Using Stone in the Garden
Master gardener Paul James discusses how to select and use the right stone for the right project in your landscape.
E-mail This Page to Your Friendsx
A link to %this page% was e-mailed
It's no secret that master gardener Paul James is a huge fan of stone. From flagstones to large boulders, he's used more than 100 tons of stone at his place for everything from borders and paths to patios.
Chances are there's a place to shop for stone close to where you live--a place where you can find virtually every stone imaginable. Whether you're in the market to purchase stone or just look around, it can be both fun and inspiring just to hang out at such a place.
The type of stone available to you will depend largely on the geology of your area. The three most common types of stone are limestone, sandstone and granite. All three are available in different forms. Stones may be cut into uniform shapes and sizes.
They may be more irregularly shaped. Cut stone is usually more expensive and is often used in formal designs, while uncut stones are used for a more informal look. Smooth stones are ordinarily used for paved areas while rough stones can be walked on as well and are often less slippery when wet. Flat stones are most often used as pavers, patios or stepping stones, while boulders may be found in sizes ranging from mini to massive and used for more sculptural purposes.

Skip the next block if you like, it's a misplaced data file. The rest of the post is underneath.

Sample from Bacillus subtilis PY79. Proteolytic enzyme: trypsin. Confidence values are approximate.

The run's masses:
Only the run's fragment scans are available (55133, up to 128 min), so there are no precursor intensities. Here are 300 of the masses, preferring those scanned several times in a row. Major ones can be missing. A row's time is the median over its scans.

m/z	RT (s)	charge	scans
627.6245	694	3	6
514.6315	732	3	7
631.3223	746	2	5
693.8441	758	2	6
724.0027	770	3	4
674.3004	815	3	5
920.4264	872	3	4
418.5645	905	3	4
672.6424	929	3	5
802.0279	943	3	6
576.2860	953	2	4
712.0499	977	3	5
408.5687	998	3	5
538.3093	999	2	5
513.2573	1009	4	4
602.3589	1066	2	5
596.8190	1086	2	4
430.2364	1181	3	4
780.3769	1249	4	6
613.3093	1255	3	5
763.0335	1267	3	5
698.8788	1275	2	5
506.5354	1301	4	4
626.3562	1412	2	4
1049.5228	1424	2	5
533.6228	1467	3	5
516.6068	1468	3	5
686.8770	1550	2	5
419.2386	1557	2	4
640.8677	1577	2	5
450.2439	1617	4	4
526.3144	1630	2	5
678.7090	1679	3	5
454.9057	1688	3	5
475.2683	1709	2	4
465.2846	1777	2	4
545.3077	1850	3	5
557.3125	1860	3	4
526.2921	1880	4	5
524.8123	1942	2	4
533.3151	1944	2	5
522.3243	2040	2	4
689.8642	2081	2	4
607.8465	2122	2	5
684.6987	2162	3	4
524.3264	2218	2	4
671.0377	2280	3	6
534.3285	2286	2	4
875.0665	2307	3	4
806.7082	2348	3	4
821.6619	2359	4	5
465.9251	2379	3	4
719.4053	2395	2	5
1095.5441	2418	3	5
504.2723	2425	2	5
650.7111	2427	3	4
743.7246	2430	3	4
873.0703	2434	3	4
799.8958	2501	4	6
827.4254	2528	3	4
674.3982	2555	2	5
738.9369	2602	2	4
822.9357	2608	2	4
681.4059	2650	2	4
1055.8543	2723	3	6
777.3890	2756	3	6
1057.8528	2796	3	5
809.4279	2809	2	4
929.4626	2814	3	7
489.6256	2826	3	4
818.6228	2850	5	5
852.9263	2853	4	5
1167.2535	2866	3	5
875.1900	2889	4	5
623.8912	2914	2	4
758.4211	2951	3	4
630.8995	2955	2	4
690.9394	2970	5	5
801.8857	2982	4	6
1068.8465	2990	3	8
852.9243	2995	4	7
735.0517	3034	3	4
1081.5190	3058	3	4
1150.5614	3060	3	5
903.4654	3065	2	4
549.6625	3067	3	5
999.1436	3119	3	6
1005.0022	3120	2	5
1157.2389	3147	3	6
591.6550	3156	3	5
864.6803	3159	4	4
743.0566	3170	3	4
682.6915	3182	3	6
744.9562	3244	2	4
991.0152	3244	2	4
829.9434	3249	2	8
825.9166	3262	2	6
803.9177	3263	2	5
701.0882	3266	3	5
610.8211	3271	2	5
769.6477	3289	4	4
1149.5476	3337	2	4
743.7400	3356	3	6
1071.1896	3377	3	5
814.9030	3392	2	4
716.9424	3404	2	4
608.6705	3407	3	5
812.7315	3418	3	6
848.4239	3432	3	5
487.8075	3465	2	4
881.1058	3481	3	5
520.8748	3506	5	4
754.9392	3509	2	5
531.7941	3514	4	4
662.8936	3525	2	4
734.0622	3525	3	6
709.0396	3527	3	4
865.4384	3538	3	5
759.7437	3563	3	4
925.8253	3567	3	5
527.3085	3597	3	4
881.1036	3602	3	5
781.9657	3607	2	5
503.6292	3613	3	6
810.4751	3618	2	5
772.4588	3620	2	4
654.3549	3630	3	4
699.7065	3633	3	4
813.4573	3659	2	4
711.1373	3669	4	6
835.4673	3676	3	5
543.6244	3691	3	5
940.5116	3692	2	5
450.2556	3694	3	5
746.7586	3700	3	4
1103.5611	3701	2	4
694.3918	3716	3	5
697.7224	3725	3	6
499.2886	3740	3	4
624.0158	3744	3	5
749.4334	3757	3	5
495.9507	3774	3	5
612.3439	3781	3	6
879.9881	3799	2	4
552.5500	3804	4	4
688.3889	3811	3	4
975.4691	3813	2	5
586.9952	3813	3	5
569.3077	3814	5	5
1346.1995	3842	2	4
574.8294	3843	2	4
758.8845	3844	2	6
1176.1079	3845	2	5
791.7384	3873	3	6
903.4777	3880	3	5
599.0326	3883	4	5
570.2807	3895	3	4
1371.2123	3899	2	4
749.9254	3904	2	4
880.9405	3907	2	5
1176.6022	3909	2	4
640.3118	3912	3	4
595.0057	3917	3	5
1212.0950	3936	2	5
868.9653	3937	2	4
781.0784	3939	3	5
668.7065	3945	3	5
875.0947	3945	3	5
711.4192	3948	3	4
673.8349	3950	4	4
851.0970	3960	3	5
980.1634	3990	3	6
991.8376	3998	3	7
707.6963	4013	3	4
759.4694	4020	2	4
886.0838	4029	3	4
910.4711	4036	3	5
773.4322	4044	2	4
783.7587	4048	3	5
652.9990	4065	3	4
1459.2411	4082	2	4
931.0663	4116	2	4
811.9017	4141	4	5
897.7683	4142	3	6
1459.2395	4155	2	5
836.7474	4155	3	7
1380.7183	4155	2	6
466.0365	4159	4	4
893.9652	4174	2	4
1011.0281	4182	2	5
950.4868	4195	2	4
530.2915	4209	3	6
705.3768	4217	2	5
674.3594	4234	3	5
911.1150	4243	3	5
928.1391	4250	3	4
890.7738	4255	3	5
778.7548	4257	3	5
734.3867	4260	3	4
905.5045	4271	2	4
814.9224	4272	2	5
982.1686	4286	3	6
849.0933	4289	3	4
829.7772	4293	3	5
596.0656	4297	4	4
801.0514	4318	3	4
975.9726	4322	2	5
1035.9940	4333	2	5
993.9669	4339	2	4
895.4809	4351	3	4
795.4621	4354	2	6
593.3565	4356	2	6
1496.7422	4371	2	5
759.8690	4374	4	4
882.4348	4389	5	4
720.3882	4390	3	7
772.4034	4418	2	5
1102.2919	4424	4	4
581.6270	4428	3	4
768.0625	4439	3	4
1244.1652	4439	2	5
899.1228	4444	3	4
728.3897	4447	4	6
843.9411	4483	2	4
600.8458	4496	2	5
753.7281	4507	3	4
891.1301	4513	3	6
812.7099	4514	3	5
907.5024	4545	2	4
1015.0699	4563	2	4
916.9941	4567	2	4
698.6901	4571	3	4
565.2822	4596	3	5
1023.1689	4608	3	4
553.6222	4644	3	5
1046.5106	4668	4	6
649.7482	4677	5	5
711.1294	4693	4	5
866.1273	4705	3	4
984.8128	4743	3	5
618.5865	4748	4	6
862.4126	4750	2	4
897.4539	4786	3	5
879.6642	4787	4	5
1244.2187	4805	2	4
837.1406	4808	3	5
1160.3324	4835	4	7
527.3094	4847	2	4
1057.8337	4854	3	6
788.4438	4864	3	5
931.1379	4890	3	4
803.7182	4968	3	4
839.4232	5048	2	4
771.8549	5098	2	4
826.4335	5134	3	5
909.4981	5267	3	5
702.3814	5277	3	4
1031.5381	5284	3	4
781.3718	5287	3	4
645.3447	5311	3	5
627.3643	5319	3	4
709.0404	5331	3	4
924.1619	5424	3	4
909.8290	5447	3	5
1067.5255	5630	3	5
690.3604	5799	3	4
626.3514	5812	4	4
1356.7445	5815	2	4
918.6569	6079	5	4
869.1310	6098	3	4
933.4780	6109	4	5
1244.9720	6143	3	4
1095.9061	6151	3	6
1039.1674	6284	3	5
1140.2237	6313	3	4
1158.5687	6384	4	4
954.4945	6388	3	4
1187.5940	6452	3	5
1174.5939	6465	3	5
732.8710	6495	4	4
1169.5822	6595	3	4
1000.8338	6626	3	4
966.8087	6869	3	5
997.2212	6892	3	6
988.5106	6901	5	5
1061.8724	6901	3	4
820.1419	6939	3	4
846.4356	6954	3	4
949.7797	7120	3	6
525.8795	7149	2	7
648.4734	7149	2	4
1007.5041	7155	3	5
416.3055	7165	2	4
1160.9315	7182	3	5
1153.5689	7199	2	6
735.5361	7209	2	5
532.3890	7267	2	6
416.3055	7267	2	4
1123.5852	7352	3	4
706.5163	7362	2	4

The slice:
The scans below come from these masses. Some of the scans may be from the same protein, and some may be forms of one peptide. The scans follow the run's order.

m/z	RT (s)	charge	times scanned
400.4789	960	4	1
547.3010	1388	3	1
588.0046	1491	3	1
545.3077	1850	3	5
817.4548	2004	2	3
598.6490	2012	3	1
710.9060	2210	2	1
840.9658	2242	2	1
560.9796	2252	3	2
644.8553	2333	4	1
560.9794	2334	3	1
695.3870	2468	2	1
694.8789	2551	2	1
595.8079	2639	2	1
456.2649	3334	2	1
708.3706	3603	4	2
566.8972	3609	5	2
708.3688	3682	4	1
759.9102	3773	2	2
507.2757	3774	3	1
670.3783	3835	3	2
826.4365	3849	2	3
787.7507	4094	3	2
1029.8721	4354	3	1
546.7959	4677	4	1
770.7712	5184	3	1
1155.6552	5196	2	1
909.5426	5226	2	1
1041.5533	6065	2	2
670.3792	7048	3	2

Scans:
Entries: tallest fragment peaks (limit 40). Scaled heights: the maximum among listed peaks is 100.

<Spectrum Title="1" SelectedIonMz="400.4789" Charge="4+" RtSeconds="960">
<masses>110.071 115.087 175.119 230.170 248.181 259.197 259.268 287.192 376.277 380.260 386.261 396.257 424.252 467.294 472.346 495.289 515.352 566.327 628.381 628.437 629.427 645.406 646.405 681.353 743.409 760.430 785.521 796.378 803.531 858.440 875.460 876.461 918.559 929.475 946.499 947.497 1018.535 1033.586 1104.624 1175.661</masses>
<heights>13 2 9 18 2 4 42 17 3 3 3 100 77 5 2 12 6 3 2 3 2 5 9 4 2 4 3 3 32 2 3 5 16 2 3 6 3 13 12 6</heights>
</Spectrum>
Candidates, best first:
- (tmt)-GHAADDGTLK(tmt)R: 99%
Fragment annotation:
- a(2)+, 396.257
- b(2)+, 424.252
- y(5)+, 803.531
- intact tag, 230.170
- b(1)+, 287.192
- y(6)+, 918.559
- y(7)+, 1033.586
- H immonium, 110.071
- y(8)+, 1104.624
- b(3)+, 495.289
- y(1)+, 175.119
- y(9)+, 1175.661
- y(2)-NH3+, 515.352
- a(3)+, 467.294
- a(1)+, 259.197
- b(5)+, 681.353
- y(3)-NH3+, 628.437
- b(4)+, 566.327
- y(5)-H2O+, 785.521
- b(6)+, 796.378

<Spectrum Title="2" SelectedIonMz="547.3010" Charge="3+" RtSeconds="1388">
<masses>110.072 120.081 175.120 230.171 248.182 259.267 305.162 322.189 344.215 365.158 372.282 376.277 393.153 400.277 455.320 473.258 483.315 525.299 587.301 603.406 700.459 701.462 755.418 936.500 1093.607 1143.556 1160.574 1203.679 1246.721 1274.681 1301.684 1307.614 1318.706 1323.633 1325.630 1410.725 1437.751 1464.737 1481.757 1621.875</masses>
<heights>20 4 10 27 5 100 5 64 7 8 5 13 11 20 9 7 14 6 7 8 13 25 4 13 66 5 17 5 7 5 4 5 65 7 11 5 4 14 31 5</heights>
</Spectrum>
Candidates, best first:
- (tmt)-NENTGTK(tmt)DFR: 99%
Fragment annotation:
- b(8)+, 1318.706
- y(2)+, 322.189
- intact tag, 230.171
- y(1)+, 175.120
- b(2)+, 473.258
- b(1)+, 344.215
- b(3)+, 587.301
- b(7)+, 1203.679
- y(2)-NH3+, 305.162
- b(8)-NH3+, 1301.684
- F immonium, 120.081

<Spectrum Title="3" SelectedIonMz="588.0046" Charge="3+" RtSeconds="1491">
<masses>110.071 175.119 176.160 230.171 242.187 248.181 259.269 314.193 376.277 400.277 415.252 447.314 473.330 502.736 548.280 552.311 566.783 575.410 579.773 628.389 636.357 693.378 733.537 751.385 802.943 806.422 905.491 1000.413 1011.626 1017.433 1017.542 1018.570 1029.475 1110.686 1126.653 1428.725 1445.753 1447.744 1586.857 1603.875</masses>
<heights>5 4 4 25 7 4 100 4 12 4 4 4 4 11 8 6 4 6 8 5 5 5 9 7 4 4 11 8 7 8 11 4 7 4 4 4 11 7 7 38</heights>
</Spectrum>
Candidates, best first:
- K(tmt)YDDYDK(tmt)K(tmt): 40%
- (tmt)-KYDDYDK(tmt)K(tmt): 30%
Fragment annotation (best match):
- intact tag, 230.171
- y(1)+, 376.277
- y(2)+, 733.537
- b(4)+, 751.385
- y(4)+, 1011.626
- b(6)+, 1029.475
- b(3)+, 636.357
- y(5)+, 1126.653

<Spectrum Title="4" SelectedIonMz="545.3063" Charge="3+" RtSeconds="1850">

Among flat stones, the thickness can vary considerably. In stone lingo, a flagstone is any flat stone that is three inches thick or less. James recommends using a two- to three-inch-thick stone for patios or pathways, whether placed on top of soil or gravel, or mortared in place. One-inch stone is typically too fragile for any outdoor use.
Laying them directly on soil and allowing plants and grasses to grow between the joints looks great too.
Besides flat stones, there are variously shaped stones. These are the most versatile of all because they can be used for an endless array of projects. In creating stone walls, whether mortared or dry stacked, these stones produce striking patterns and textures.
And he uses mid-sized stones for all kinds of projects, such as creating dry stream beds or water features.
But boulders are perhaps his favorite stones of all. "Boulders come in every size and shape imaginable--from flat to rounded and just about everything in between," says James. "They're often full of character and make great specimens in ornamental beds.
River rock or gravel is another form of stone that's used in all kinds of project--from paths to water features--and it comes in a variety of shapes, sizes and colors.
When shopping for stone, keep in mind these tips:
"Working with stone provides me a certain pleasure, and the look it adds to a landscape is unique," says James. "So consider taking the time to learn more about stone and how it can improve the look of your landscape."
New stone plan flooring is easy to use, and now you can decorate with fossils.